In the RF world, attenuators are a useful test and measurement tool. Variable units that can apply different levels of attenuation in discrete steps are even better. [DuWayne] made a 63 dB step attenuator by putting two smaller units in series, with an Arduino Nano in control of them. With a 3D printed enclosure and OLED for feedback, the device is easily adjusted with a single rotary encoder. There was even room to add a micro USB plug for recharging the power supply.
The two smaller digital attenuators [DuWayne] used are essentially breakout boards for the PE4302 digital RF attenuator, and cheaply available from the usual overseas sources. They are capable of up to 31.5 dB of attenuation in 0.5 dB steps, and by using two in series (and controlling them in parallel) [DuWayne] gets a range of up to 63 dB. The design files can be downloaded from a Dropbox share for the project, should you wish to try any of it for yourself.
Are you interested in RF and maybe software defined radio (SDR)? We’ve covered all the stuff you’ll need to get started with an inexpensive RTL-SDR, and sooner or later you may find yourself in need of [Dan Maloney]’s info on cheap and effective dummy loads.
[Kerry Wong] comes across the coolest hardware, and always manages to do something interesting with it. His widget du jour is an old demo board for a digital RF attenuator chip, which can pad a signal in discrete steps according to the settings of some DIP switches. [Kerry]’s goal: forget the finger switch-flipping and bring the attenuator under Arduino control.
As usual with his videos, [Kerry] gives us a great rundown on the theory behind the hardware he’s working with. The chip in question is an interesting beast, an HMC624LP4E from Hittite, a company that was rolled into Analog Devices in 2014. The now-obsolete device is a monolithic microwave integrated circuit (MMIC) built on a gallium arsenide substrate rather than silicon, and attenuates DC to 6-GHz signals in 64 steps down to -31.5 dBm. After a functional check of the board using the DIP switches, he whipped up a quick Arduino project to control the chip with its built-in serial interface. It’s just a prototype for now, but spinning the encoder is a lot handier than flipping switches, and once this is boxed up it’ll make a great addition to [Kerry]’s RF bench.
If this video puts you in an RF state of mind, check out some of [Kerry]’s other videos, like this one about temperature-compensated crystal oscillators, or the mysteries of microwave electronics.
Continue reading “Digital Attenuator Goes From Manual To Arduino Control”
If you catch a grizzled old radio amateur propping up the bar in the small hours, you will probably receive the gravelly-voiced Wisdom of the Ancients on impedance matching, antenna tuners, and LC networks. Impedance at RF, you will learn, is a Dark Art, for which you need a lifetime of experience to master. And presumably a taste for bourbon and branch water, to preserve the noir aesthetic.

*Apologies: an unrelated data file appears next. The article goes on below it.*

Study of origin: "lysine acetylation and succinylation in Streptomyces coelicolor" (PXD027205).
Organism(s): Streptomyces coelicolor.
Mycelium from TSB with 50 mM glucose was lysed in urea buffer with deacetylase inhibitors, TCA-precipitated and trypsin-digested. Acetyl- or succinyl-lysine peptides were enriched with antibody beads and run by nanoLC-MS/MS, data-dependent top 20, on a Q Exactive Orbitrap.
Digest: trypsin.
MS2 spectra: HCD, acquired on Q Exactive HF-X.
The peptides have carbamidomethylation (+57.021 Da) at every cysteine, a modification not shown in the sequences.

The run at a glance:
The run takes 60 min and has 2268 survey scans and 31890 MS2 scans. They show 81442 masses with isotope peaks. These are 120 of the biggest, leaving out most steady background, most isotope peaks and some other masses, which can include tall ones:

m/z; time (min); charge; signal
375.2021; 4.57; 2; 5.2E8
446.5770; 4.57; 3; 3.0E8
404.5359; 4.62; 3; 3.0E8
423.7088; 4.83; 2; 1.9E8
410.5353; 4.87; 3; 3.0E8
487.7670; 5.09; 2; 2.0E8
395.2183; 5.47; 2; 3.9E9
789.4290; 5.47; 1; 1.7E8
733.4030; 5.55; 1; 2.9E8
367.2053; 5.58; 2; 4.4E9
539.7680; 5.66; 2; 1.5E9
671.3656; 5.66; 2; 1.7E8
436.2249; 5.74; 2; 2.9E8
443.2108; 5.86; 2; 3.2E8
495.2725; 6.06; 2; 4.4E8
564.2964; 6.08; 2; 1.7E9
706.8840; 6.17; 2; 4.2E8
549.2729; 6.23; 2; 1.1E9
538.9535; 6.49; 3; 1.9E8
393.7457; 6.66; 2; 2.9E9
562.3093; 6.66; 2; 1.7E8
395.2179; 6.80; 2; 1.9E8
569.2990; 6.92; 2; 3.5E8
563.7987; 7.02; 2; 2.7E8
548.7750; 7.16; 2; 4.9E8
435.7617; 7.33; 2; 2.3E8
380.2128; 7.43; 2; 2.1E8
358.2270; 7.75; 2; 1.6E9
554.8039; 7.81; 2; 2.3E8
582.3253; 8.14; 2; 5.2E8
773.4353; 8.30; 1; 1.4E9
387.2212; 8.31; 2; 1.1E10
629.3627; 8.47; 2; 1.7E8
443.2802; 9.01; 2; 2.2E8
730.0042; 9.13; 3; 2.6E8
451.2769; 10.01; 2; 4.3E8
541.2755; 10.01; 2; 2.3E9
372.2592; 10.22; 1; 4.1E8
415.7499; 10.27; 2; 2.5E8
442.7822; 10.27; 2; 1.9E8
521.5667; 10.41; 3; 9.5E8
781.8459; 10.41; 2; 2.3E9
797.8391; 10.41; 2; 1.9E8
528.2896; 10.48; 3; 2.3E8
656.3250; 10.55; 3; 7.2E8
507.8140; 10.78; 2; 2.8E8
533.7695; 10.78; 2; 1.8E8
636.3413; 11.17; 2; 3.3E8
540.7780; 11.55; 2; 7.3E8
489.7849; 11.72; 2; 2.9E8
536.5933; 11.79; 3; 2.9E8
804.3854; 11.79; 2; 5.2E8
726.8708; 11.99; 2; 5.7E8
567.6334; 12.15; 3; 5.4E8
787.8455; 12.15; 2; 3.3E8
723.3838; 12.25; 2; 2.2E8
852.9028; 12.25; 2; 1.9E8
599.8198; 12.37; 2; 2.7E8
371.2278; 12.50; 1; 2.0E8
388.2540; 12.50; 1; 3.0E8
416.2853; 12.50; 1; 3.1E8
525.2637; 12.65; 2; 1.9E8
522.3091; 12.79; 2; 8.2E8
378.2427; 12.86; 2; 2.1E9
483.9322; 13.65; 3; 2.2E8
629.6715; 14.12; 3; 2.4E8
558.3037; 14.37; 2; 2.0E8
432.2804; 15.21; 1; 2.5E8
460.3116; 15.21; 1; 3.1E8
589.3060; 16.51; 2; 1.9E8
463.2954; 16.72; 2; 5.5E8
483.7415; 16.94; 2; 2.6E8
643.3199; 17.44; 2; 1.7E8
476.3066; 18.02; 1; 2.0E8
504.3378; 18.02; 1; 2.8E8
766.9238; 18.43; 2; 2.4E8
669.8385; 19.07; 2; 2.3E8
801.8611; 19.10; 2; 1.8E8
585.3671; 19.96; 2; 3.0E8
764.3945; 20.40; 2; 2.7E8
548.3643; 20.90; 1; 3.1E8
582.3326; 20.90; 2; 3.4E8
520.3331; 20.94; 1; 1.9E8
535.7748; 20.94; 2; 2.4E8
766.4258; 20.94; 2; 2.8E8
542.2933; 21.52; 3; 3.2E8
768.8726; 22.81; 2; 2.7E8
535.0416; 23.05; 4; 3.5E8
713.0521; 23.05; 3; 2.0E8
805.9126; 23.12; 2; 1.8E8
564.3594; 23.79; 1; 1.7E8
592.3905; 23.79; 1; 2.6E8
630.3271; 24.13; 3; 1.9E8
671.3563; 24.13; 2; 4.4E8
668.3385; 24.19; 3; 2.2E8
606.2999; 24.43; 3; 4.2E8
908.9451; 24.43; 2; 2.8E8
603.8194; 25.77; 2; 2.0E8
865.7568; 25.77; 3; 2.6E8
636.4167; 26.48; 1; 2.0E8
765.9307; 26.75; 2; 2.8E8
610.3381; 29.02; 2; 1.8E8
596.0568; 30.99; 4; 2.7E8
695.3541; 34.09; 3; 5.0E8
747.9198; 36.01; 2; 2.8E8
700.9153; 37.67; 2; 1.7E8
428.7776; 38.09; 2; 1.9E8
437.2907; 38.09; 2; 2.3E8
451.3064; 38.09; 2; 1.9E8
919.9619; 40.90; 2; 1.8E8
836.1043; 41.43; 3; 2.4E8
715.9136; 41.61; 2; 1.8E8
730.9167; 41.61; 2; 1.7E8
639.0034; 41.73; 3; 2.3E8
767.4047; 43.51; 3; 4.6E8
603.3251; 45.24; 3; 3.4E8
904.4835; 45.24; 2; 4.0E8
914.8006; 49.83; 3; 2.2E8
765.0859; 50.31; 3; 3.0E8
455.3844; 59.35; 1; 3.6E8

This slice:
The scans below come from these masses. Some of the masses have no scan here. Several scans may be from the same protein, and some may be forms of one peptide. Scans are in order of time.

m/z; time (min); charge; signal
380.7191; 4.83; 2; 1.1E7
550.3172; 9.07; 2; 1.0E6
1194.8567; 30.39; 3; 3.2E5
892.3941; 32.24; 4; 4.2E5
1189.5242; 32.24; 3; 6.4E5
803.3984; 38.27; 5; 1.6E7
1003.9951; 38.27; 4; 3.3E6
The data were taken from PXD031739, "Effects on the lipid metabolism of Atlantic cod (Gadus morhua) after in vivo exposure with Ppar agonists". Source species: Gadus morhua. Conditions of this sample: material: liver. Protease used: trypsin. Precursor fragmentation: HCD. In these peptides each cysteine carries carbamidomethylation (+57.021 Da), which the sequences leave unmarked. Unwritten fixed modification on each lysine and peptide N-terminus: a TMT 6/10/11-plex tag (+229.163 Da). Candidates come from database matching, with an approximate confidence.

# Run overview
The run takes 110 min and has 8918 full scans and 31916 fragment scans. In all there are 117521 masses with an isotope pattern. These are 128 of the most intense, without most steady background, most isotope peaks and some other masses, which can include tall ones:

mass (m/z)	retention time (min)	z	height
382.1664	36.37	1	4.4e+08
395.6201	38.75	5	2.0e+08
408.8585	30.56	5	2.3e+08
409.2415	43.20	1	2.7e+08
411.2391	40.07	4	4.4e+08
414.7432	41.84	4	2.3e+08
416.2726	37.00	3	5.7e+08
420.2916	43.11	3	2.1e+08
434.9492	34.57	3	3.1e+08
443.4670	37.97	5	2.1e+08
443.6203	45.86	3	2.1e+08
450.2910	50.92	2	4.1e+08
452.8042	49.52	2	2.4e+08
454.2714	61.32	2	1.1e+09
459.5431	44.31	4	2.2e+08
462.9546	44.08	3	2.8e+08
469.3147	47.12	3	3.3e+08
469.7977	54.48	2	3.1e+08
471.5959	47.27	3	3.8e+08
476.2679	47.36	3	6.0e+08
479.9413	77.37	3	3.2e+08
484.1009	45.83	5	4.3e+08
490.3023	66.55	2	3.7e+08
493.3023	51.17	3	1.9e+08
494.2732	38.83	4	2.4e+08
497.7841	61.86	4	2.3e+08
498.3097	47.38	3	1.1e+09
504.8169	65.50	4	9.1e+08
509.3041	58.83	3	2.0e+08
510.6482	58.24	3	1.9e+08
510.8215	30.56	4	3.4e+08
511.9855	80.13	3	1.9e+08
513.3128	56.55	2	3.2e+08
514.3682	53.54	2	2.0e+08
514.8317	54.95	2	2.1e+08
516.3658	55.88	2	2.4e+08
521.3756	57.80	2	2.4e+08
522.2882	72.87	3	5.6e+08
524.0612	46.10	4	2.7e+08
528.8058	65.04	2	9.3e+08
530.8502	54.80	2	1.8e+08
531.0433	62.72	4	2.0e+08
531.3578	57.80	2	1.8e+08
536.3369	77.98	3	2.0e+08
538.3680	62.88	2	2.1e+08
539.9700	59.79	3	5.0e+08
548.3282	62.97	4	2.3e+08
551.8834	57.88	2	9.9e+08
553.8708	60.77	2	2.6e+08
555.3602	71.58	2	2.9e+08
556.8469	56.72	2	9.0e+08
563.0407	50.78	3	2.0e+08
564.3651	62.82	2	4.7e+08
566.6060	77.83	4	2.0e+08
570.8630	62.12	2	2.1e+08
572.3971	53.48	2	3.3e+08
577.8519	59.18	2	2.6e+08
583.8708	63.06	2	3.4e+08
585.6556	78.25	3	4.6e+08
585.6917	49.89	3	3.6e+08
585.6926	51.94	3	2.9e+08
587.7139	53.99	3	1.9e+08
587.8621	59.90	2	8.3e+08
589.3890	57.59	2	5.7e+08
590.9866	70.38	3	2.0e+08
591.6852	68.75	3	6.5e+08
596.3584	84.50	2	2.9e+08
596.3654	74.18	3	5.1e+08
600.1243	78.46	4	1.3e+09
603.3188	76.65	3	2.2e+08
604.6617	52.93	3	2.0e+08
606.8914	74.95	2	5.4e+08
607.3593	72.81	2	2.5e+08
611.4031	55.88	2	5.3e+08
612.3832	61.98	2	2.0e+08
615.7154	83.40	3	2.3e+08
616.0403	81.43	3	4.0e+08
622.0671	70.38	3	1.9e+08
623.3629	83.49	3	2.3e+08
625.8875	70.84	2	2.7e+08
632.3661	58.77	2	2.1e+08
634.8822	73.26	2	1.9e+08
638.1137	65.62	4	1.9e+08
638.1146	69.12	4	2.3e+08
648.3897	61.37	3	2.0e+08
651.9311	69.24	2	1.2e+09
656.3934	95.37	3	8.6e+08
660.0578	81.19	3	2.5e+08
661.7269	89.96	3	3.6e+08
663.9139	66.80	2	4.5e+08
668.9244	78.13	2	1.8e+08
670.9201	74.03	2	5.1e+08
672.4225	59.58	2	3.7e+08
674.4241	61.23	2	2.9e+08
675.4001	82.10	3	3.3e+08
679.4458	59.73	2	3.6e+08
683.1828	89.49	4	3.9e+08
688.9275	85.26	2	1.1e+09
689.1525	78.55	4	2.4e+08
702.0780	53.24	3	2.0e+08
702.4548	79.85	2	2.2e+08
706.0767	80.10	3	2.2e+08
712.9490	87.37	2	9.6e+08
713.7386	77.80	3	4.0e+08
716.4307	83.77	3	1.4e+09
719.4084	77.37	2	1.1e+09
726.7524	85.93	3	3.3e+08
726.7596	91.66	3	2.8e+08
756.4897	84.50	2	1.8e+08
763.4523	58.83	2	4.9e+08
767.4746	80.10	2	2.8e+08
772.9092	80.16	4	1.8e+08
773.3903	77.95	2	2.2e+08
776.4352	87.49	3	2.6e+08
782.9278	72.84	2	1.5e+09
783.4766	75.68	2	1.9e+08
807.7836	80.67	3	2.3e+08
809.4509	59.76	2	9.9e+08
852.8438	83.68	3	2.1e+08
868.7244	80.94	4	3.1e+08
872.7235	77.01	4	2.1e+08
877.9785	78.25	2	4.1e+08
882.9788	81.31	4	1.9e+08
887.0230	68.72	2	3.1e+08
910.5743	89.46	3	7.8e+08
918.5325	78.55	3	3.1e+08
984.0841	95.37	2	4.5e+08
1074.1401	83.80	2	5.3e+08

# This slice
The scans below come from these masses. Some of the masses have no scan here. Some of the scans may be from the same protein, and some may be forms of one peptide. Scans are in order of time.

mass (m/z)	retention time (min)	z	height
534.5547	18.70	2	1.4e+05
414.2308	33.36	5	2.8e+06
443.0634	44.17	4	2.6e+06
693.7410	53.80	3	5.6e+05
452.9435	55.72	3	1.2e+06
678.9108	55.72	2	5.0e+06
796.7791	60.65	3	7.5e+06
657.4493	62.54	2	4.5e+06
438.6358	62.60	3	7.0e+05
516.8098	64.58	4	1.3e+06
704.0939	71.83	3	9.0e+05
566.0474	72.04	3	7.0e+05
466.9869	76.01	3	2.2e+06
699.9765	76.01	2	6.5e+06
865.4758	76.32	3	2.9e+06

It’s not strictly true, of course, but it is the case that impedance matching at RF with an LC network can be something of a pain. You will calculate and simulate, but you will always find a host of other environmental factors getting in the way when it comes down to achieving a match. Much tweaking of values ensues, and probably a bit of estimating just how bad a particular voltage standing wave ratio (VSWR) can be for your circuit.
Continue reading “Pi Network Attenuators: Impedance Matching For The Strong Of Signal”
As anyone who is a veteran of many RF projects will tell you, long component leads can be your undoing. Extra stray capacitances, inductances, and couplings can change the properties of your design to the point at which it becomes unfit for purpose, and something of a black art has evolved in the skill of reducing these effects.
RF Biscuit is [Georg Ottinger]’s attempt to simplify some of the challenges facing the RF hacker. It’s a small PCB with a set of footprints that can be used to make a wide range of surface-mount filters, attenuators, dummy loads, and other RF networks with a minimum of stray effects. Provision has been made for a screening can, and the board uses edge-launched SMA connectors. So far he’s demonstrated it with a bandpass filter and a dummy load, but he suggests it should also be suitable for amplifiers using RF gain blocks.
Best of all, the board is open source hardware, and as well as his project blog he’s made the KiCad files available on GitHub for everyone.
It’s a tough challenge, to produce a universal board for multiple projects with very demanding layout requirements such as those you’d find in the RF field. We’re anxious to see whether the results back up the promise, and whether the idea catches on.
This appears to be the first RF network prototyping board we’ve featured here at Hackaday. We’ve featured crystal filters before, and dummy loads though, but nothing that brings them all together. What would you build on your RF Biscuit?